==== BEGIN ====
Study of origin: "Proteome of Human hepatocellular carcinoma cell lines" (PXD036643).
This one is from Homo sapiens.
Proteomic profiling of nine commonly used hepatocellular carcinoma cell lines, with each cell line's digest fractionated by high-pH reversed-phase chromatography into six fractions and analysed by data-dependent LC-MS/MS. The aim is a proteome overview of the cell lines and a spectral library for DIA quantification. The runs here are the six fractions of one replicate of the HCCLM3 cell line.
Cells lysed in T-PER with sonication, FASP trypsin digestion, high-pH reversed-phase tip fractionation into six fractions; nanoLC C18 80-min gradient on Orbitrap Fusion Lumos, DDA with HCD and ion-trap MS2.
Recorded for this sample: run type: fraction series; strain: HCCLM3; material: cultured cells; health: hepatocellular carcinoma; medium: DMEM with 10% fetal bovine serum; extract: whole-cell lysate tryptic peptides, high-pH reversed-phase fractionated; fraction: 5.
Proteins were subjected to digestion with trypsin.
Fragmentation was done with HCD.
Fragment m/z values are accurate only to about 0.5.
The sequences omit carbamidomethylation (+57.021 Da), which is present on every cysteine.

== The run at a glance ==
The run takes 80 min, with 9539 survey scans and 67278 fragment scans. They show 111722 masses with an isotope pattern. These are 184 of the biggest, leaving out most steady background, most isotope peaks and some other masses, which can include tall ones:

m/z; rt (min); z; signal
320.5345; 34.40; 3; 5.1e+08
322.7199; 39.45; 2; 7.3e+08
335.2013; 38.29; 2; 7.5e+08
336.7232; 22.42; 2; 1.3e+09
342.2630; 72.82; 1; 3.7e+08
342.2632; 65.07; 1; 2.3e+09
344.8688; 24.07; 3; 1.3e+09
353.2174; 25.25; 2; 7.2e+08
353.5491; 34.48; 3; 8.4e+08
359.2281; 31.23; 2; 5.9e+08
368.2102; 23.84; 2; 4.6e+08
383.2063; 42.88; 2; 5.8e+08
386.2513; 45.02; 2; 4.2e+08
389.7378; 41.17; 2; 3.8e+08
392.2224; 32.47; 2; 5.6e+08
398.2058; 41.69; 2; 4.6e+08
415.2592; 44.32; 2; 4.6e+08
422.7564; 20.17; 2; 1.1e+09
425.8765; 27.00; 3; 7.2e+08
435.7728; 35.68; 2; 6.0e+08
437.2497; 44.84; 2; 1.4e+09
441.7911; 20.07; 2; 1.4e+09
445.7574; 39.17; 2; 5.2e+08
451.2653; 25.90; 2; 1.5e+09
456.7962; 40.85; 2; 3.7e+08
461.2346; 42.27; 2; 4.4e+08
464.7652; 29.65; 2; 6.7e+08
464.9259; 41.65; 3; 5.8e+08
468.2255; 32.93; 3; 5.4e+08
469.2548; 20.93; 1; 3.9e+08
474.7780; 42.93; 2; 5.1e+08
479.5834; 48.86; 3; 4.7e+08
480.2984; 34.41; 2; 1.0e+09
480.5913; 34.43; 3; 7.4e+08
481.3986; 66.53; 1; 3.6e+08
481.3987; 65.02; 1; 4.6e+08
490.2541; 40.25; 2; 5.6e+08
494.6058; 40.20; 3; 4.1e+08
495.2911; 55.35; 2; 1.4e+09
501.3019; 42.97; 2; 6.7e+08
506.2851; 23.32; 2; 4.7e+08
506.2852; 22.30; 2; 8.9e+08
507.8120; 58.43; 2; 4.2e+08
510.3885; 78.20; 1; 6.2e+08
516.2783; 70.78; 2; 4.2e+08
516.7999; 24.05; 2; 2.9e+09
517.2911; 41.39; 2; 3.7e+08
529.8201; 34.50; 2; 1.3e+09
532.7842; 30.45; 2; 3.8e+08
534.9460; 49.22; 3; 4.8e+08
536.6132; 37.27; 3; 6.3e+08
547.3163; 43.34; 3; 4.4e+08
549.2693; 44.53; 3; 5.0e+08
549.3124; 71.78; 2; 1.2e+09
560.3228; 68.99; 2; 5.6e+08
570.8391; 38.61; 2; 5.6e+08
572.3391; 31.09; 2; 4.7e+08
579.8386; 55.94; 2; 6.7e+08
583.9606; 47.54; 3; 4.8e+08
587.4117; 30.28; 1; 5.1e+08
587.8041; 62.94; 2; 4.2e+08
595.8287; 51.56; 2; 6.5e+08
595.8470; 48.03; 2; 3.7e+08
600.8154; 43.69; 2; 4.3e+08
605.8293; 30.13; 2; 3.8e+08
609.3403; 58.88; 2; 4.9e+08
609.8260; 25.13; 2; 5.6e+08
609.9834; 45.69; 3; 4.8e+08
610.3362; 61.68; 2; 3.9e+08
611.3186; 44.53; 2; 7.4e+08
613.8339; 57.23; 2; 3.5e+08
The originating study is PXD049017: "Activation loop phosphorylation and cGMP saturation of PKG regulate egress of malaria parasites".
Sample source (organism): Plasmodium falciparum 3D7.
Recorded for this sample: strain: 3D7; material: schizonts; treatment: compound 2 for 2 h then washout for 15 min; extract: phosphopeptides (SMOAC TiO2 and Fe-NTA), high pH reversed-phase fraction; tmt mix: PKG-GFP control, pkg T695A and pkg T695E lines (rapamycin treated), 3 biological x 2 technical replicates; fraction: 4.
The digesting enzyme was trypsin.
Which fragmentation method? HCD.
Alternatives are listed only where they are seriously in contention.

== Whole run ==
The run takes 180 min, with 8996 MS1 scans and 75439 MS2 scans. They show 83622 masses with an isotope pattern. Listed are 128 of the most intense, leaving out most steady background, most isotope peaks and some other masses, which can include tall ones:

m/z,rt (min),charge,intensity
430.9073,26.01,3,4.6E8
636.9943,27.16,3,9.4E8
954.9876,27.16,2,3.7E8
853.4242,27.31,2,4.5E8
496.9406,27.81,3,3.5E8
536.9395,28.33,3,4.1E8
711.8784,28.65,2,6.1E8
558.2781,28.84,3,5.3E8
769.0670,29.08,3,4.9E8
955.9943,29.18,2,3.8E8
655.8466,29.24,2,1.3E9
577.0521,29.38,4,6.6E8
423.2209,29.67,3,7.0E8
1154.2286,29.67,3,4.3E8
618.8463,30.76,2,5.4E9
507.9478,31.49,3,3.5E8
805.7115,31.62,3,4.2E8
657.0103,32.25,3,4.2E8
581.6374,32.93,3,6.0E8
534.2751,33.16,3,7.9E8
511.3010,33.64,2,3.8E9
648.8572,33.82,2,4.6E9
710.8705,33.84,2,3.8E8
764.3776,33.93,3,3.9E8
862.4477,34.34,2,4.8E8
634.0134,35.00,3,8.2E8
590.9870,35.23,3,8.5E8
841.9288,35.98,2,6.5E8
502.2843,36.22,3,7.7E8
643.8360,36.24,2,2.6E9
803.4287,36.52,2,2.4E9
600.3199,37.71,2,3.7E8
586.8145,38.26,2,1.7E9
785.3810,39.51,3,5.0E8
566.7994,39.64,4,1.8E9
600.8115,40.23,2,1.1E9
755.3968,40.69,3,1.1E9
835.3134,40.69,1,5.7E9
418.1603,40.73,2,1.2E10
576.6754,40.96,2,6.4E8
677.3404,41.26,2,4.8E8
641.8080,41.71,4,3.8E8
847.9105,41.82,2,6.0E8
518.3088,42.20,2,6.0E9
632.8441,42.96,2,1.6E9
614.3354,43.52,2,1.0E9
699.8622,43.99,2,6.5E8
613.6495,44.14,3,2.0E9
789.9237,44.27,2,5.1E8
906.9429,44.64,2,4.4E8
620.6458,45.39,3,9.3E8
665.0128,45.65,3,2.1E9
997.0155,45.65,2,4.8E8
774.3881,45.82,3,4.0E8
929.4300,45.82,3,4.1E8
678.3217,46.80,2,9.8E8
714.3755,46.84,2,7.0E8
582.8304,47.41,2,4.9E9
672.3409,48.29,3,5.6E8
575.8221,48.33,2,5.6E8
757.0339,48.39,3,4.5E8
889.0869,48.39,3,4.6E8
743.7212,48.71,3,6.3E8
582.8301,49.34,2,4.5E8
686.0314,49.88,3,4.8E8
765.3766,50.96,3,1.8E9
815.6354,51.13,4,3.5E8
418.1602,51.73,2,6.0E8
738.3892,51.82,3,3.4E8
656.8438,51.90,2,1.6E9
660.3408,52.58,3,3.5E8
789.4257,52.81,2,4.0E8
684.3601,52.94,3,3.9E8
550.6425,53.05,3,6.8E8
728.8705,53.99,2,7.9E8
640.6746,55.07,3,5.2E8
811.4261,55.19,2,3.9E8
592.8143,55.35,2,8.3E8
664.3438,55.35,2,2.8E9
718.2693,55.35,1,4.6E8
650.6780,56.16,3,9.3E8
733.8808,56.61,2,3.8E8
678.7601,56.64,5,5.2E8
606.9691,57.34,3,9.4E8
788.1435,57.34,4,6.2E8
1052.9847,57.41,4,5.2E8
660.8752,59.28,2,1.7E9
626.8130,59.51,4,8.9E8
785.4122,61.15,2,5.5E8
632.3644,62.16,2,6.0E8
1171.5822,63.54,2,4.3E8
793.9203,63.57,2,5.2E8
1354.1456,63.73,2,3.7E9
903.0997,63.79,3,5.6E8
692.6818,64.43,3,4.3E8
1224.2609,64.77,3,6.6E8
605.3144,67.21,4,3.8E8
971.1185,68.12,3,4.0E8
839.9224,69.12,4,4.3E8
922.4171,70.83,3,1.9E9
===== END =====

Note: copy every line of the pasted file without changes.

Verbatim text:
Study of origin: "Proteome of Human hepatocellular carcinoma cell lines" (PXD036643).
This one is from Homo sapiens.
Proteomic profiling of nine commonly used hepatocellular carcinoma cell lines, with each cell line's digest fractionated by high-pH reversed-phase chromatography into six fractions and analysed by data-dependent LC-MS/MS. The aim is a proteome overview of the cell lines and a spectral library for DIA quantification. The runs here are the six fractions of one replicate of the HCCLM3 cell line.
Cells lysed in T-PER with sonication, FASP trypsin digestion, high-pH reversed-phase tip fractionation into six fractions; nanoLC C18 80-min gradient on Orbitrap Fusion Lumos, DDA with HCD and ion-trap MS2.
Recorded for this sample: run type: fraction series; strain: HCCLM3; material: cultured cells; health: hepatocellular carcinoma; medium: DMEM with 10% fetal bovine serum; extract: whole-cell lysate tryptic peptides, high-pH reversed-phase fractionated; fraction: 5.
Proteins were subjected to digestion with trypsin.
Fragmentation was done with HCD.
Fragment m/z values are accurate only to about 0.5.
The sequences omit carbamidomethylation (+57.021 Da), which is present on every cysteine.

== The run at a glance ==
The run takes 80 min, with 9539 survey scans and 67278 fragment scans. They show 111722 masses with an isotope pattern. These are 184 of the biggest, leaving out most steady background, most isotope peaks and some other masses, which can include tall ones:

m/z; rt (min); z; signal
320.5345; 34.40; 3; 5.1e+08
322.7199; 39.45; 2; 7.3e+08
335.2013; 38.29; 2; 7.5e+08
336.7232; 22.42; 2; 1.3e+09
342.2630; 72.82; 1; 3.7e+08
342.2632; 65.07; 1; 2.3e+09
344.8688; 24.07; 3; 1.3e+09
353.2174; 25.25; 2; 7.2e+08
353.5491; 34.48; 3; 8.4e+08
359.2281; 31.23; 2; 5.9e+08
368.2102; 23.84; 2; 4.6e+08
383.2063; 42.88; 2; 5.8e+08
386.2513; 45.02; 2; 4.2e+08
389.7378; 41.17; 2; 3.8e+08
392.2224; 32.47; 2; 5.6e+08
398.2058; 41.69; 2; 4.6e+08
415.2592; 44.32; 2; 4.6e+08
422.7564; 20.17; 2; 1.1e+09
425.8765; 27.00; 3; 7.2e+08
435.7728; 35.68; 2; 6.0e+08
437.2497; 44.84; 2; 1.4e+09
441.7911; 20.07; 2; 1.4e+09
445.7574; 39.17; 2; 5.2e+08
451.2653; 25.90; 2; 1.5e+09
456.7962; 40.85; 2; 3.7e+08
461.2346; 42.27; 2; 4.4e+08
464.7652; 29.65; 2; 6.7e+08
464.9259; 41.65; 3; 5.8e+08
468.2255; 32.93; 3; 5.4e+08
469.2548; 20.93; 1; 3.9e+08
474.7780; 42.93; 2; 5.1e+08
479.5834; 48.86; 3; 4.7e+08
480.2984; 34.41; 2; 1.0e+09
480.5913; 34.43; 3; 7.4e+08
481.3986; 66.53; 1; 3.6e+08
481.3987; 65.02; 1; 4.6e+08
490.2541; 40.25; 2; 5.6e+08
494.6058; 40.20; 3; 4.1e+08
495.2911; 55.35; 2; 1.4e+09
501.3019; 42.97; 2; 6.7e+08
506.2851; 23.32; 2; 4.7e+08
506.2852; 22.30; 2; 8.9e+08
507.8120; 58.43; 2; 4.2e+08
510.3885; 78.20; 1; 6.2e+08
516.2783; 70.78; 2; 4.2e+08
516.7999; 24.05; 2; 2.9e+09
517.2911; 41.39; 2; 3.7e+08
529.8201; 34.50; 2; 1.3e+09
532.7842; 30.45; 2; 3.8e+08
534.9460; 49.22; 3; 4.8e+08
536.6132; 37.27; 3; 6.3e+08
547.3163; 43.34; 3; 4.4e+08
549.2693; 44.53; 3; 5.0e+08
549.3124; 71.78; 2; 1.2e+09
560.3228; 68.99; 2; 5.6e+08
570.8391; 38.61; 2; 5.6e+08
572.3391; 31.09; 2; 4.7e+08
579.8386; 55.94; 2; 6.7e+08
583.9606; 47.54; 3; 4.8e+08
587.4117; 30.28; 1; 5.1e+08
587.8041; 62.94; 2; 4.2e+08
595.8287; 51.56; 2; 6.5e+08
595.8470; 48.03; 2; 3.7e+08
600.8154; 43.69; 2; 4.3e+08
605.8293; 30.13; 2; 3.8e+08
609.3403; 58.88; 2; 4.9e+08
609.8260; 25.13; 2; 5.6e+08
609.9834; 45.69; 3; 4.8e+08
610.3362; 61.68; 2; 3.9e+08
611.3186; 44.53; 2; 7.4e+08
613.8339; 57.23; 2; 3.5e+08
The originating study is PXD049017: "Activation loop phosphorylation and cGMP saturation of PKG regulate egress of malaria parasites".
Sample source (organism): Plasmodium falciparum 3D7.
Recorded for this sample: strain: 3D7; material: schizonts; treatment: compound 2 for 2 h then washout for 15 min; extract: phosphopeptides (SMOAC TiO2 and Fe-NTA), high pH reversed-phase fraction; tmt mix: PKG-GFP control, pkg T695A and pkg T695E lines (rapamycin treated), 3 biological x 2 technical replicates; fraction: 4.
The digesting enzyme was trypsin.
Which fragmentation method? HCD.
Alternatives are listed only where they are seriously in contention.

== Whole run ==
The run takes 180 min, with 8996 MS1 scans and 75439 MS2 scans. They show 83622 masses with an isotope pattern. Listed are 128 of the most intense, leaving out most steady background, most isotope peaks and some other masses, which can include tall ones:

m/z,rt (min),charge,intensity
430.9073,26.01,3,4.6E8
636.9943,27.16,3,9.4E8
954.9876,27.16,2,3.7E8
853.4242,27.31,2,4.5E8
496.9406,27.81,3,3.5E8
536.9395,28.33,3,4.1E8
711.8784,28.65,2,6.1E8
558.2781,28.84,3,5.3E8
769.0670,29.08,3,4.9E8
955.9943,29.18,2,3.8E8
655.8466,29.24,2,1.3E9
577.0521,29.38,4,6.6E8
423.2209,29.67,3,7.0E8
1154.2286,29.67,3,4.3E8
618.8463,30.76,2,5.4E9
507.9478,31.49,3,3.5E8
805.7115,31.62,3,4.2E8
657.0103,32.25,3,4.2E8
581.6374,32.93,3,6.0E8
534.2751,33.16,3,7.9E8
511.3010,33.64,2,3.8E9
648.8572,33.82,2,4.6E9
710.8705,33.84,2,3.8E8
764.3776,33.93,3,3.9E8
862.4477,34.34,2,4.8E8
634.0134,35.00,3,8.2E8
590.9870,35.23,3,8.5E8
841.9288,35.98,2,6.5E8
502.2843,36.22,3,7.7E8
643.8360,36.24,2,2.6E9
803.4287,36.52,2,2.4E9
600.3199,37.71,2,3.7E8
586.8145,38.26,2,1.7E9
785.3810,39.51,3,5.0E8
566.7994,39.64,4,1.8E9
600.8115,40.23,2,1.1E9
755.3968,40.69,3,1.1E9
835.3134,40.69,1,5.7E9
418.1603,40.73,2,1.2E10
576.6754,40.96,2,6.4E8
677.3404,41.26,2,4.8E8
641.8080,41.71,4,3.8E8
847.9105,41.82,2,6.0E8
518.3088,42.20,2,6.0E9
632.8441,42.96,2,1.6E9
614.3354,43.52,2,1.0E9
699.8622,43.99,2,6.5E8
613.6495,44.14,3,2.0E9
789.9237,44.27,2,5.1E8
906.9429,44.64,2,4.4E8
620.6458,45.39,3,9.3E8
665.0128,45.65,3,2.1E9
997.0155,45.65,2,4.8E8
774.3881,45.82,3,4.0E8
929.4300,45.82,3,4.1E8
678.3217,46.80,2,9.8E8
714.3755,46.84,2,7.0E8
582.8304,47.41,2,4.9E9
672.3409,48.29,3,5.6E8
575.8221,48.33,2,5.6E8
757.0339,48.39,3,4.5E8
889.0869,48.39,3,4.6E8
743.7212,48.71,3,6.3E8
582.8301,49.34,2,4.5E8
686.0314,49.88,3,4.8E8
765.3766,50.96,3,1.8E9
815.6354,51.13,4,3.5E8
418.1602,51.73,2,6.0E8
738.3892,51.82,3,3.4E8
656.8438,51.90,2,1.6E9
660.3408,52.58,3,3.5E8
789.4257,52.81,2,4.0E8
684.3601,52.94,3,3.9E8
550.6425,53.05,3,6.8E8
728.8705,53.99,2,7.9E8
640.6746,55.07,3,5.2E8
811.4261,55.19,2,3.9E8
592.8143,55.35,2,8.3E8
664.3438,55.35,2,2.8E9
718.2693,55.35,1,4.6E8
650.6780,56.16,3,9.3E8
733.8808,56.61,2,3.8E8
678.7601,56.64,5,5.2E8
606.9691,57.34,3,9.4E8
788.1435,57.34,4,6.2E8
1052.9847,57.41,4,5.2E8
660.8752,59.28,2,1.7E9
626.8130,59.51,4,8.9E8
785.4122,61.15,2,5.5E8
632.3644,62.16,2,6.0E8
1171.5822,63.54,2,4.3E8
793.9203,63.57,2,5.2E8
1354.1456,63.73,2,3.7E9
903.0997,63.79,3,5.6E8
692.6818,64.43,3,4.3E8
1224.2609,64.77,3,6.6E8
605.3144,67.21,4,3.8E8
971.1185,68.12,3,4.0E8
839.9224,69.12,4,4.3E8
922.4171,70.83,3,1.9E9